How to be a Good Junior on Your First Job and Succeed…

We all have been there as the junior developer on the first job. The getting used to the office, trying to fit in and not mess things up while absorbing everything. This is it and we want things go well, so how can we do good?

“I wanna learn”

A lot of Juniors pretend to know things and thats unattractive. Everybody knows you lack experience(we can tell by the way you are overly excited). Nobody is judging…relax!

Others make it pretty clear they don’t know much but too much of that also gets old quickly which makes other devs avoid working with you so they don’t spend a lot of time explaining EVERYTHING to you. It also make them appear to lack confidence.

Be confident and sell yourself on the things you know(that’s why you got hired) but, also make people aware of when you need guidance as well. Don’t play hero and try to watch all videos you can find on youtube while trying to do something you dont know because you claimed to have done it before.

“Where are the Docs?”

On the first 2 weeks, I recommend you to learn about the documentation system of any place you land the job at. Learn about how they work, whats documented, best practices and infrastructure, how and when they document stuff, the style of code, etc.

The goal in the beginning is to know as much as possible about how they operate and not trying to get coding done. No rush! You will get to coding eventually, but first learn how they would like you to do it. This is the onboarding phase which also includes learning about the company as a whole.

If a job pushes you into writing code on the first days it can be a red flag. They either dont write documents, work too fast to care and can be an intense place to work at. In that case ask around and take notes. Start your own documents if necessary to then ask for manager review so it can help others that get hired after you as well.

“Explain to me the workflow”

Every place have a workflow they follow to get things done. It is either a 2 weeks sprint, daily standup, occasionally backlog grooming, biweekly sprint planning, quarter PI planning and sometimes all the above.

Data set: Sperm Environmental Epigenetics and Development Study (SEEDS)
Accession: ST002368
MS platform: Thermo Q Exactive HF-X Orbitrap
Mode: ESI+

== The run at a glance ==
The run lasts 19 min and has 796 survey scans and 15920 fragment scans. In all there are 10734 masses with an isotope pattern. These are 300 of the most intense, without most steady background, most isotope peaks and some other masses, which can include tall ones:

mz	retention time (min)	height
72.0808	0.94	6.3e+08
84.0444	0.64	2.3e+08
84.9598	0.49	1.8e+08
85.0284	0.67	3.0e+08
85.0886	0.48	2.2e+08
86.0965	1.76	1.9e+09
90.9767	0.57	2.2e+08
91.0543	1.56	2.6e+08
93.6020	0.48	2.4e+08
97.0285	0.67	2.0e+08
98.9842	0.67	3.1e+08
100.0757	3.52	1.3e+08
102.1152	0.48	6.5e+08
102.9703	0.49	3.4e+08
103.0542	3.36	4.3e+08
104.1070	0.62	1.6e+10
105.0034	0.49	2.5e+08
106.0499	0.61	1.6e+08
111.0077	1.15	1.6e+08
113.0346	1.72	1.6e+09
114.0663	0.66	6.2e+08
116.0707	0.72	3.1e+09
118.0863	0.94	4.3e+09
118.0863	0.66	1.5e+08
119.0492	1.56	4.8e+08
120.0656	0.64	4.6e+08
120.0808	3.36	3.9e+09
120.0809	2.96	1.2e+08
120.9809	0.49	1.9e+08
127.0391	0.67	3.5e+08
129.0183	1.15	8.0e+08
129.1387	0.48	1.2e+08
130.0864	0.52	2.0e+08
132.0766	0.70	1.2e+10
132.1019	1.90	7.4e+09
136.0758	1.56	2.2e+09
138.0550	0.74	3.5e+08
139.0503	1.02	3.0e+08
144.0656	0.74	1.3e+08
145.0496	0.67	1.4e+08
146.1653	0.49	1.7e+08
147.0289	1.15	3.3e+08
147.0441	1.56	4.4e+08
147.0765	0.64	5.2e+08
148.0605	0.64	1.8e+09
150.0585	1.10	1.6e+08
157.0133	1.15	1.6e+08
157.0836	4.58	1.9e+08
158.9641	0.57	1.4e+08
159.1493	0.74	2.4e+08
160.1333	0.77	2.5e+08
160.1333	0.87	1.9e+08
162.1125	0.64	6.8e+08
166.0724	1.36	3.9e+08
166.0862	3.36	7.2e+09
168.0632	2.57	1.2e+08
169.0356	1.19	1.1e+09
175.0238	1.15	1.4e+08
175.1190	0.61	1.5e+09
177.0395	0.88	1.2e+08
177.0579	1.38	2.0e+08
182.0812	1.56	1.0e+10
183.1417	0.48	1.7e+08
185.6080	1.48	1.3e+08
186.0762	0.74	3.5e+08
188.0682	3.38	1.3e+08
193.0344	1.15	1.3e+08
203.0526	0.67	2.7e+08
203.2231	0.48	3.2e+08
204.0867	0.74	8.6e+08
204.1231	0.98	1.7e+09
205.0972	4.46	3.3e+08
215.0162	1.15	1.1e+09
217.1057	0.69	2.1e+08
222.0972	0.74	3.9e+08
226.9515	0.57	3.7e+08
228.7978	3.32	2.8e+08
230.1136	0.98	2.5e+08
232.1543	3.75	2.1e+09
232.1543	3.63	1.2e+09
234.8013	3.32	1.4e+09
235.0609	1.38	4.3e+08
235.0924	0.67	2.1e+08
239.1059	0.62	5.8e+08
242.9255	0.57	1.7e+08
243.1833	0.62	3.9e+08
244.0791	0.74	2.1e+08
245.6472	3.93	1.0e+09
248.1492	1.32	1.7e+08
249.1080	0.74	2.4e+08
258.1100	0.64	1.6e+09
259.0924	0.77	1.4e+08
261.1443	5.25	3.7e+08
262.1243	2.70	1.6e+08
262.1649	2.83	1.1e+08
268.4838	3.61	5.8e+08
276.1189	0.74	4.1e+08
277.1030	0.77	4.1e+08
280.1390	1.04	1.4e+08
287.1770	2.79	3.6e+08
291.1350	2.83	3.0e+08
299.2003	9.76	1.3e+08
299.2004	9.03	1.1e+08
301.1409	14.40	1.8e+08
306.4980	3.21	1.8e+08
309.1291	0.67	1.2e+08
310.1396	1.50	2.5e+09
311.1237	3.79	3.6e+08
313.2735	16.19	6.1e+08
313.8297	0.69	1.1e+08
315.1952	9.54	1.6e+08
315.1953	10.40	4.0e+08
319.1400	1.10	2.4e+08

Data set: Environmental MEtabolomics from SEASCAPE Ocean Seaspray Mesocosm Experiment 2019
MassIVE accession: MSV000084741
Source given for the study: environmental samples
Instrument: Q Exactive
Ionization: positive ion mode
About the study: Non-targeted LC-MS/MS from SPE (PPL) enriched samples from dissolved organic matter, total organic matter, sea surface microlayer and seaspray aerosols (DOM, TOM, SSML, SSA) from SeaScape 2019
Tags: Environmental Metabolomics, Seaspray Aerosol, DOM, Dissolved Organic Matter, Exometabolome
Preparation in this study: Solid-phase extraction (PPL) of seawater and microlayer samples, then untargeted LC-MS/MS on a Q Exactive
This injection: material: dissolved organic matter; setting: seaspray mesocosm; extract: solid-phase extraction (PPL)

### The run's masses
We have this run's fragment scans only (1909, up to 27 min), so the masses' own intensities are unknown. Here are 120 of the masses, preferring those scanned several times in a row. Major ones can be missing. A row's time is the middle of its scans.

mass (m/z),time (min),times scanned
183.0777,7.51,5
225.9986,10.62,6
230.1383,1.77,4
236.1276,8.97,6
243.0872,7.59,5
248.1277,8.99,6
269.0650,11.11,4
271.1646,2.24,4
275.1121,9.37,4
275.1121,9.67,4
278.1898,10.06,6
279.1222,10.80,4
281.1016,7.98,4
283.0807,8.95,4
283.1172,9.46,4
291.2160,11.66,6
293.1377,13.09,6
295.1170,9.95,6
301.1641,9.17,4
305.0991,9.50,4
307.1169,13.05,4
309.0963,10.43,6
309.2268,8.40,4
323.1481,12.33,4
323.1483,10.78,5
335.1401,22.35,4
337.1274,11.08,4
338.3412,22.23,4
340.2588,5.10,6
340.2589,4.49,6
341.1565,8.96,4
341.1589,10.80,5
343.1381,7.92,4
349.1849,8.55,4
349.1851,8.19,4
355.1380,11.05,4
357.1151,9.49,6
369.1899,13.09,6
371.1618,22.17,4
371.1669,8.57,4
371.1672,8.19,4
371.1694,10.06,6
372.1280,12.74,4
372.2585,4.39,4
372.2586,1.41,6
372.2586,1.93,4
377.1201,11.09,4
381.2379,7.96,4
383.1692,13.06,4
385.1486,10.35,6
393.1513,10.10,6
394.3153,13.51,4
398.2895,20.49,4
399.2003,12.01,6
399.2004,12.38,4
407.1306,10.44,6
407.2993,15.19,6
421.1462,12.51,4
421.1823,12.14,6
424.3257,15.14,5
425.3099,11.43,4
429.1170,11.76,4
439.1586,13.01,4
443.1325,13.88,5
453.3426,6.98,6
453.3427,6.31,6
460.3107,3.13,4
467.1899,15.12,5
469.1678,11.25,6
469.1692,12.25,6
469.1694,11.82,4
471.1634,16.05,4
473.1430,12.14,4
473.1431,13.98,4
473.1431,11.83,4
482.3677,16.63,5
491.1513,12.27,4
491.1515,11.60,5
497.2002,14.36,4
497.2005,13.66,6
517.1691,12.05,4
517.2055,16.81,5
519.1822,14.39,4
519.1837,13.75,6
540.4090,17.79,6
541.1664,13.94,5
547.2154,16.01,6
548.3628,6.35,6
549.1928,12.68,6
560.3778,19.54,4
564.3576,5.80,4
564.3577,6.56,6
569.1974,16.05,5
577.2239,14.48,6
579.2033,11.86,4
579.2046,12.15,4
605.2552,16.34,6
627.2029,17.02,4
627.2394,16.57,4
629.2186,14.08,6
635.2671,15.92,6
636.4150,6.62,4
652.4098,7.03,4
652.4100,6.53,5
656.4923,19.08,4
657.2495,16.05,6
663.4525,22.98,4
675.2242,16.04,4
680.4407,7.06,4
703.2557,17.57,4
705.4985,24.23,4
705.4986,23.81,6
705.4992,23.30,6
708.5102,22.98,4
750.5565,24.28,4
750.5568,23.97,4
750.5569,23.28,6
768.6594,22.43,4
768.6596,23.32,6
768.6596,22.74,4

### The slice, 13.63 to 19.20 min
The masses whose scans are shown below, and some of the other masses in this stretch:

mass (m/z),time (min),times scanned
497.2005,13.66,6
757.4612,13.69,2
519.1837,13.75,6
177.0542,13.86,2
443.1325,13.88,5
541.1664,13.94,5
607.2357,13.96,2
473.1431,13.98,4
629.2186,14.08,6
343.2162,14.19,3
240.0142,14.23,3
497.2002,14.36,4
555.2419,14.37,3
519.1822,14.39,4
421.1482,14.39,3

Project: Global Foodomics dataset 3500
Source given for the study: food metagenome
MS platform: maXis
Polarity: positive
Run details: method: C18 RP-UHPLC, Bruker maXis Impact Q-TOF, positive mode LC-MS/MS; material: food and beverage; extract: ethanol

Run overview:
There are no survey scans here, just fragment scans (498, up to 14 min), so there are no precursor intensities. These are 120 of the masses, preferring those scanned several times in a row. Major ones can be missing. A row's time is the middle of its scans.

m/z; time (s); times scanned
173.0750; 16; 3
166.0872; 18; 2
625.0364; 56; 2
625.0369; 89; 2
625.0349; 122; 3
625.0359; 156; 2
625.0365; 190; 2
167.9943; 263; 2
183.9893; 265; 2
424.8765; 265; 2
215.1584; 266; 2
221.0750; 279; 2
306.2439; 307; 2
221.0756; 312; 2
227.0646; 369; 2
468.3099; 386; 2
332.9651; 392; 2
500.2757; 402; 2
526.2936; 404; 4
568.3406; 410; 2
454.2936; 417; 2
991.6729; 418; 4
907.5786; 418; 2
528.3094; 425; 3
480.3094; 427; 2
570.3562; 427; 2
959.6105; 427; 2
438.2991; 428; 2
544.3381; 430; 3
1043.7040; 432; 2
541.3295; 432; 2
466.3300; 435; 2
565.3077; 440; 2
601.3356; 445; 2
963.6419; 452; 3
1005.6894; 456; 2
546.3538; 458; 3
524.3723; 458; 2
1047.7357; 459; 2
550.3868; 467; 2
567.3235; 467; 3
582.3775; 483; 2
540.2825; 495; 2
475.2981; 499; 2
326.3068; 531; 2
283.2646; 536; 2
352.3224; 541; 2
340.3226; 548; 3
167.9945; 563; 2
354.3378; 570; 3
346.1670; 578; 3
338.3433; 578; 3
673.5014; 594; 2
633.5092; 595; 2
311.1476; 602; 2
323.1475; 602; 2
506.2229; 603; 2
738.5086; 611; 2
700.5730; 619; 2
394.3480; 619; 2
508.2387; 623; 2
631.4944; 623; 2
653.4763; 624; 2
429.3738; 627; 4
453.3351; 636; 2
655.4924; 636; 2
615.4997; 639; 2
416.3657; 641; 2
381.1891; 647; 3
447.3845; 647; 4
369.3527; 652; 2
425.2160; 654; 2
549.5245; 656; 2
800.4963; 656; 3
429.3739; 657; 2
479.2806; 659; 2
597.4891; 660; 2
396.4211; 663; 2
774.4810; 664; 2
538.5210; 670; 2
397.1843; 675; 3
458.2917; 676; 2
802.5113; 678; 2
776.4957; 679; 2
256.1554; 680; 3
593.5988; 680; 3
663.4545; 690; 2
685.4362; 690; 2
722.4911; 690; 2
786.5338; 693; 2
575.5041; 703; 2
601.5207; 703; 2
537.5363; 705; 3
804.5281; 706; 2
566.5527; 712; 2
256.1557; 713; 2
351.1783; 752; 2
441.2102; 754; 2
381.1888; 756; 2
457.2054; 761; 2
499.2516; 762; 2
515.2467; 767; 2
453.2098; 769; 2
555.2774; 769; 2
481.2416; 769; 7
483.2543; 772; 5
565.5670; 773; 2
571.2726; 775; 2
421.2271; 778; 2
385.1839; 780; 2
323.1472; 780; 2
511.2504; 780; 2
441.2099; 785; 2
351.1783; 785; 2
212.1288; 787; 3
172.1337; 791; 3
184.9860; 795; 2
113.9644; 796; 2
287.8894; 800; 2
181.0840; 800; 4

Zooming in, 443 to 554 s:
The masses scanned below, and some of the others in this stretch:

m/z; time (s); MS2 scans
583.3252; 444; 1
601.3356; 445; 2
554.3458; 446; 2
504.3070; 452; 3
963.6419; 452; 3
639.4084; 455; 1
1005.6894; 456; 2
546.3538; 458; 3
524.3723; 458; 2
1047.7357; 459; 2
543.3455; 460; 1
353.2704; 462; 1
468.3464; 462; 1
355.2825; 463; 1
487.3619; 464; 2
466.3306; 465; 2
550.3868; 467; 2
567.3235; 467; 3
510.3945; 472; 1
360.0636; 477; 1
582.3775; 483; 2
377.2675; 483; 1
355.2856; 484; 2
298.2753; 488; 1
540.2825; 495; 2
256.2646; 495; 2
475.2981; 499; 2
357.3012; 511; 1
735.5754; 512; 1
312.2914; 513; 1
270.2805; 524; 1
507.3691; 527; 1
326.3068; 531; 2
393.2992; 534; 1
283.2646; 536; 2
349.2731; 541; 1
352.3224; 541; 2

Whatever they use, learn about it. Ask about deadlines and policies on working extra. What to do when you starting to fall behind, peer programming, who to go to for what? What tools they use to track things. Do you need to log time?

Ask about git repository and about the writing code flow. Learn about git enough to submit your code, create PRs, etc. Ask about their code reviewing rules and guidelines.

They may have a QA team so learn how they test stuff, the rules about writing tests and what tools they use to track tasks and bugs. The people that test stuff will know the most about how things work and the tools they use to track and test things.

“Who should I talk to”

It is important to find a person to attach to for guidance. Some places assign you to someone but it is always good to get an idea of who are the experts in what so you know who to talk to later on. Take notes!

Try to talk to everyone to get an idea of who they are and what they do. Get comfortable approaching people for help. In the beginning it will feel like you are bothering people but dont let that scary you. It’s worse to not talk to anyone and play hero trying to figure things out on your own.

People will also send you around to talk to someone else a lot in the beginning .Thats how you get to know the experts and the easy ones to talk to. Make them your mentor and source for guidance.

“Manage your time well”

If you ask for help and someone is deep 30 mins plus with you unexpectedly, it’s probably a sign you are bothering people. Whenever “ask for help” becomes into a session, take the initiative to stop and schedule something for another day or time.

This will help others allocate time for you and gives you enough time to research something else allowing them to do their work as well. They will love you for it, I promise!

Don’t take too much of someone’s time unless they tell you it’s ok to continue.

People will try to be nice and not let you know you are preventing them from doing their work so, manage your time well, put things on the calendar ahead of time and dont wait for people initiative to come tell you how to do your work.

“I want to join”

Volunteer yourself to things so you get exposed to more ideas, opportunities and connections. Developers team are normally composed of very weird and particular people which makes it hard to connect, in a sense of belonging sometimes.

It will take some time to get used to you so, grab lunch with the group or someone, introduce yourself in the kitchen area, show up for game nights and any social activities.

If you dont like these things make it clear instead of making up excuses. Not everyone can do these things but they will appreciate the effort.

“I would like to try this”

You don’t have to claim to know anything you don’t but you must show willingness to learn. Don’t reject things because “I don’t know” or “I never done it before”. Great developers adventure out of their comfort zone all the time.

Take that task but ask who you should talk to if you have questions. When you get the task, schedule something in the calendar with that someone first thing. Calendar will be the most reliable way to get someone to spend their time with you.


You will be fine. Congrats and Good Luck!

Blog & YouTube Channel for Web, UI & Software Development -

Get the Medium app

A button that says 'Download on the App Store', and if clicked it will lead you to the iOS App store
A button that says 'Get it on, Google Play', and if clicked it will lead you to the Google Play store